9/15/10

Sex Sells #19: Playboy in the Yearbook

La Ventana

In 1961, the Texas Tech University yearbook, La Ventana, began the tradition of having a Playboy Magazine feature complete with female students as Playmates and even a full color centerfold!... (although, there was never any nudity)

This practice continued for 20 years, with the last faux Playboy cover appearing in the 1982 edition of La Ventana.

1974a
centerfold from the 1974 yearbook

Several thoughts come to mind…

1. How did parents feel about paying for their daughter to go to college, and find her on the cover of a mock Playboy cover in the yearbook? Perhaps, parents weren’t as uptight as they are now.

2. Why did the practice end? Was there an outcry from the alumni that it was sexist? Or did the yearbook faculty just retire after twenty years of service?

3. What would the public say today of a Playboy insert in a college yearbook? Would there be condemnation or ambivalence?

4. I wonder if the Playboy yearbook segment died because Playboy itself had ceased to be respectable. In other words, Playboy’s image in 1961 was akin to Esquire and GQ. By 1982, however, it became associated more with Hustler and Penthouse. (A faux Huster spread in the Texas Tech yearbook would’ve been interesting.)

1980


Enough with the sociological reflections, let’s check out the covers of the Texas Tech La Ventana from 1961 – 1981, with a few corresponding pages for good measure.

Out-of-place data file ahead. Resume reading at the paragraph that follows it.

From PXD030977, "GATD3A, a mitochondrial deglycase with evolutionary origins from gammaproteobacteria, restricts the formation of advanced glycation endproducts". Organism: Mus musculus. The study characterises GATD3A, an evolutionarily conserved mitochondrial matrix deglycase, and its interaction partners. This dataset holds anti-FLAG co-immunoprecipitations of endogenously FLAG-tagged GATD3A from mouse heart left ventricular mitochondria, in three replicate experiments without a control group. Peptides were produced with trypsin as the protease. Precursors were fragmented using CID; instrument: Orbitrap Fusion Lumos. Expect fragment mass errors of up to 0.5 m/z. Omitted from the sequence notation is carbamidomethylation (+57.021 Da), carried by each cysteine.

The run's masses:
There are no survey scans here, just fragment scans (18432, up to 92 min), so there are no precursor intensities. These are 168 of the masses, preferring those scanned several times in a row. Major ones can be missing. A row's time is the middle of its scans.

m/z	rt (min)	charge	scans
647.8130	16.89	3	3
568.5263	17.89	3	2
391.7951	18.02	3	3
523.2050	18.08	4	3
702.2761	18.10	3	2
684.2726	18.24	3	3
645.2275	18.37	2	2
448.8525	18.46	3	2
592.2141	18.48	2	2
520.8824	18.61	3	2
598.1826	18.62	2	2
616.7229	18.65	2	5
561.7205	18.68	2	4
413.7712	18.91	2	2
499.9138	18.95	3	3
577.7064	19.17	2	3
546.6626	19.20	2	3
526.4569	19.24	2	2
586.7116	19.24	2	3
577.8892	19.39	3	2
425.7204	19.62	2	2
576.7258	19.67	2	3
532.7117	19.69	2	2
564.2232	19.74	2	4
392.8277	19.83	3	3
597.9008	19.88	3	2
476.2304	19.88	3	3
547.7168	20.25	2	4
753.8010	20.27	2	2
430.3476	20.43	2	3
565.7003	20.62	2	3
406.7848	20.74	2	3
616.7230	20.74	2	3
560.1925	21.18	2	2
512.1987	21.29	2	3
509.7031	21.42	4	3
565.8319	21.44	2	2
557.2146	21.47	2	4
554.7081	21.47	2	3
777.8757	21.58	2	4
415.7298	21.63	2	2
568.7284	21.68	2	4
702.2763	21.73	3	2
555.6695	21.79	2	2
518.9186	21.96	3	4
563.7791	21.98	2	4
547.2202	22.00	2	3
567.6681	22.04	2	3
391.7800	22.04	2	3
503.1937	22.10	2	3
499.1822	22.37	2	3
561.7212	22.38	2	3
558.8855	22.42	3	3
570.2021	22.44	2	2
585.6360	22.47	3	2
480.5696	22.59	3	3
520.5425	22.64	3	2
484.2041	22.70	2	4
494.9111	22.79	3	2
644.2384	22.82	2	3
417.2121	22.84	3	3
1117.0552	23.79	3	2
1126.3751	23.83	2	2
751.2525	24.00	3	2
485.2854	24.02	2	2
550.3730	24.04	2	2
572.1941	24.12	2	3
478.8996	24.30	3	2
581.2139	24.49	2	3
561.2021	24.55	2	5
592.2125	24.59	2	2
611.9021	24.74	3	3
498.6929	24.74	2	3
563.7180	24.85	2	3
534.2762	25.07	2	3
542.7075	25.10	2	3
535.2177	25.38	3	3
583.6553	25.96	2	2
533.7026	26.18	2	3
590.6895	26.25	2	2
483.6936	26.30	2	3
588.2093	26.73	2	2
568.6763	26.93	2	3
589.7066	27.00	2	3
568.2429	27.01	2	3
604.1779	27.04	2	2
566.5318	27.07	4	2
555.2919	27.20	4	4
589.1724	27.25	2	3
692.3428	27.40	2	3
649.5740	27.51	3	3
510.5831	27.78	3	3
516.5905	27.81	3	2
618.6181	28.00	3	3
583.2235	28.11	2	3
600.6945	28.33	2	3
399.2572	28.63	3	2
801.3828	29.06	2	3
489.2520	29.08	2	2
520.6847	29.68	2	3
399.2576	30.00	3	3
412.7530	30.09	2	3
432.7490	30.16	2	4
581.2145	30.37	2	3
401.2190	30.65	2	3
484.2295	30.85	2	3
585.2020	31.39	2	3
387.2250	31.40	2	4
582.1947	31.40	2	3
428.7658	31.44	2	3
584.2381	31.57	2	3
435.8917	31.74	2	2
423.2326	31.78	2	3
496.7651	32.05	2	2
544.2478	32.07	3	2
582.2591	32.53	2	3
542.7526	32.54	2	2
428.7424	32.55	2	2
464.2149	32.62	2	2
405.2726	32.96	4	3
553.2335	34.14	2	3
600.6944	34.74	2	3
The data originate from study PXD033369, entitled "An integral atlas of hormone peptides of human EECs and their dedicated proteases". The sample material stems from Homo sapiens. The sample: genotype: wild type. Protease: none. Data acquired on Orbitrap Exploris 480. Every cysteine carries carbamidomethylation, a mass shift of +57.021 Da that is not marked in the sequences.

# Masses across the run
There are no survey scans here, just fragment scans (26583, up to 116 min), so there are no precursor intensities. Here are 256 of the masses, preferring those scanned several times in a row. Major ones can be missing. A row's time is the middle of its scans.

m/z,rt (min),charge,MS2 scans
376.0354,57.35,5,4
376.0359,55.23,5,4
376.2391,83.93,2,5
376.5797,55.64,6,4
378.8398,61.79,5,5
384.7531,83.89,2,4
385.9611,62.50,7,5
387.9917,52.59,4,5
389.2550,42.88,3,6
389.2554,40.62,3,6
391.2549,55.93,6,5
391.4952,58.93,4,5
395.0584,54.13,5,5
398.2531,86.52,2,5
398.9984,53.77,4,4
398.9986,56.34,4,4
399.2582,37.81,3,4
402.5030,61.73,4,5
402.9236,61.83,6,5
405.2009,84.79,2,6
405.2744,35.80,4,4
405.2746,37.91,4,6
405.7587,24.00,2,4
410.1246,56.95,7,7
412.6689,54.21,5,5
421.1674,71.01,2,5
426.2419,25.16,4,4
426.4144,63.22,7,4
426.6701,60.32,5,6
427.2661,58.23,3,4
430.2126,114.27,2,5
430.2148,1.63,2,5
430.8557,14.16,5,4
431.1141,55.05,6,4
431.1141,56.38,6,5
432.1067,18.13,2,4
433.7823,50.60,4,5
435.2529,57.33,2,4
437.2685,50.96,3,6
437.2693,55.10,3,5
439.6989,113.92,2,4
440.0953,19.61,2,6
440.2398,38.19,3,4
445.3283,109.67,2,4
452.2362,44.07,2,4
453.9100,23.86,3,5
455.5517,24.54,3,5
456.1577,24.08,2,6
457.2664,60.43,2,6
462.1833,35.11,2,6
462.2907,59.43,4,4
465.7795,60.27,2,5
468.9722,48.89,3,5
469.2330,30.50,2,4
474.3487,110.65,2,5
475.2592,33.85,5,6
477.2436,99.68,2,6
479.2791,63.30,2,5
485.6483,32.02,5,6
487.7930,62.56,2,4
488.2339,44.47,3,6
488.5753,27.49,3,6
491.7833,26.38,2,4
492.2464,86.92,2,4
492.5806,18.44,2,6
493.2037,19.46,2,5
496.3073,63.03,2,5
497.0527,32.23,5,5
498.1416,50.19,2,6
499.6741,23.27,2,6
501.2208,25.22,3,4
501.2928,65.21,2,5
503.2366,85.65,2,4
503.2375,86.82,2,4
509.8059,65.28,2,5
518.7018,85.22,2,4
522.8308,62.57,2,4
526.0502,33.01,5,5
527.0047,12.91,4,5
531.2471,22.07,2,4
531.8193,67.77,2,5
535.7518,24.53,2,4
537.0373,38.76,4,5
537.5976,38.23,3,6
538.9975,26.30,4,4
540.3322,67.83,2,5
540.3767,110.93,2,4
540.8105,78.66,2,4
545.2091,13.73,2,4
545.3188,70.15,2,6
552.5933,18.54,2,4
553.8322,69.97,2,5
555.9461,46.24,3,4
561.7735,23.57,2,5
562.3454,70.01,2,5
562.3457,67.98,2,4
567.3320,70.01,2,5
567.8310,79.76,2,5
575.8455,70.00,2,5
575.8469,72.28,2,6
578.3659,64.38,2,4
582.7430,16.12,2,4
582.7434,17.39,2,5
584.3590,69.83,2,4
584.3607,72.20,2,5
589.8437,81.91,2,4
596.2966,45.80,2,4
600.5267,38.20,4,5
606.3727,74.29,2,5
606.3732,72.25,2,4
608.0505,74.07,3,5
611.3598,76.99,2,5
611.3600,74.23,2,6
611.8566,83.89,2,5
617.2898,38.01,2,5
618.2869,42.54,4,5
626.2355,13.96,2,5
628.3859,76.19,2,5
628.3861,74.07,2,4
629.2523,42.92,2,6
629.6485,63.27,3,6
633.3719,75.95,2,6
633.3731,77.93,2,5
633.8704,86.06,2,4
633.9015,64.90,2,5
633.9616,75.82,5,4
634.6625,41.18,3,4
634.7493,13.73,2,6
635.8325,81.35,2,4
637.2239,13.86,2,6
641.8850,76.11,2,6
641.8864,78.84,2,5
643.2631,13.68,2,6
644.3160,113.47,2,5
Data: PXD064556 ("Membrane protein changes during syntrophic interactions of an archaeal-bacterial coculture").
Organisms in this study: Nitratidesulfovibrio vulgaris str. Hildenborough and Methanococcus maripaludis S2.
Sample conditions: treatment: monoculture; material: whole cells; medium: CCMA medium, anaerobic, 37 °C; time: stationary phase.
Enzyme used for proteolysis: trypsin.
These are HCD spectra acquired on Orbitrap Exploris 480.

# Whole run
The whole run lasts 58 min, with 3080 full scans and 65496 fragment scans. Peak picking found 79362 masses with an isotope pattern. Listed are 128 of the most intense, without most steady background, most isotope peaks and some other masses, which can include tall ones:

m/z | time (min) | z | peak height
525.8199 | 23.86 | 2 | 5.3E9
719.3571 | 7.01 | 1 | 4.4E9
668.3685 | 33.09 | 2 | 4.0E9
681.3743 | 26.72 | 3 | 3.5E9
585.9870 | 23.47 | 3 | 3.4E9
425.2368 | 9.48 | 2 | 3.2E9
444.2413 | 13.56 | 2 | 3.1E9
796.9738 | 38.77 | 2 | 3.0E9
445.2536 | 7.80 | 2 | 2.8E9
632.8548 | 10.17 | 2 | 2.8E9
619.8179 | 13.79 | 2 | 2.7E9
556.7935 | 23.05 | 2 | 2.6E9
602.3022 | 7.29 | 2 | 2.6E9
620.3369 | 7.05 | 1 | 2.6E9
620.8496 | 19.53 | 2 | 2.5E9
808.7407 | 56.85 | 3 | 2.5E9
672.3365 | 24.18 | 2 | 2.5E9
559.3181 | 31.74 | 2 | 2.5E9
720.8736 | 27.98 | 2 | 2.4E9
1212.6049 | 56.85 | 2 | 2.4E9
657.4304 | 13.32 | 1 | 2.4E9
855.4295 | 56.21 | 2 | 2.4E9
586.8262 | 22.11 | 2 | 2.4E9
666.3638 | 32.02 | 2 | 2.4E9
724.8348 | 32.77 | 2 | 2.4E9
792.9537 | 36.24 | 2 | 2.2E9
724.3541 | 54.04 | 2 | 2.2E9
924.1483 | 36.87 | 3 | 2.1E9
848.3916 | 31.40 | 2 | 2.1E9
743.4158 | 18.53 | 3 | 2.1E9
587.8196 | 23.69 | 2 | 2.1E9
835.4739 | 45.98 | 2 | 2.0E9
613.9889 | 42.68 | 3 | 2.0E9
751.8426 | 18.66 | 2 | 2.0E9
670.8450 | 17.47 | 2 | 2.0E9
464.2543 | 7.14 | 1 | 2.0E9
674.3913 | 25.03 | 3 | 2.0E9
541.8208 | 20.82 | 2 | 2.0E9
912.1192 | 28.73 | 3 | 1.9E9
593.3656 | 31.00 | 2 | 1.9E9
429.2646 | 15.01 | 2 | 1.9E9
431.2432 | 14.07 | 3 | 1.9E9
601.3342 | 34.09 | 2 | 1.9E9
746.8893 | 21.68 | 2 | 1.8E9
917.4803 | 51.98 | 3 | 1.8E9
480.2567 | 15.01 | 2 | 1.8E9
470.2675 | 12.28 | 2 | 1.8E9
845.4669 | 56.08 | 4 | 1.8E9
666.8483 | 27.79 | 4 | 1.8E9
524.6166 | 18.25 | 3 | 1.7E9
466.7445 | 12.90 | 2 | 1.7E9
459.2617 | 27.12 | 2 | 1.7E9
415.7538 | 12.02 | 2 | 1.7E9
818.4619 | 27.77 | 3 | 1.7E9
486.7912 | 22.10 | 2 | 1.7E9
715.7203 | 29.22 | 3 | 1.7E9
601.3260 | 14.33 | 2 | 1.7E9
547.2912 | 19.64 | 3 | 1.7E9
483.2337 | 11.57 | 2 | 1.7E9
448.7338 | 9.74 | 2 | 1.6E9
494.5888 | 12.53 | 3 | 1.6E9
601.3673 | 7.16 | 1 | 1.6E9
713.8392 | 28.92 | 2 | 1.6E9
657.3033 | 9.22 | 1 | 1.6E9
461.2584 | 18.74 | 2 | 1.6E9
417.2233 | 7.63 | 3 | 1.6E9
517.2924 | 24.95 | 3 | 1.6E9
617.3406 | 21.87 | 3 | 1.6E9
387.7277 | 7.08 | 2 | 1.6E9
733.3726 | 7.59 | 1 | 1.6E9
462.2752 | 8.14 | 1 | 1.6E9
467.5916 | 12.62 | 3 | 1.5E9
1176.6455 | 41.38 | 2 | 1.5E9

To view all the covers check out the Flickr slideshow. Each cover is labeled with the yearbook date. Remember to click the 4 arrow icon on the lower right to view the images full screen (hit escape to return to Retrospace).


10 comments:

  1. I know of at least one college yearbook that actually featured a woman nude (nude in shadow, breasts exposed). Early 1970s.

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  2. Hmmm. Oddly enough, I believe I know the picture you're talking about.... The 1973 Chanticleer, Duke University, p.200

    Yes, I am omnipotent in all things worthless and odd. Not sure whether to be proud or ashamed of my knowledge - leaning towards ashamed.

    See the picture on my Tumblr blog @

    http://retrospace.tumblr.com/post/309796310/nudity-in-the-yearbook-the-1973-chanticleer-duke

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  3. Dude, you could have hyperlinked that for us lazy types...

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  4. cynic - I could've, but I'm too lazy.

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  5. Actually, I'd like to see all those girls today.

    Bet that would be something.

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  6. No school could ever get away with something like that now! My how times have changed!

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  7. Well then there are two.

    WVU Monticola 1971, pg. 198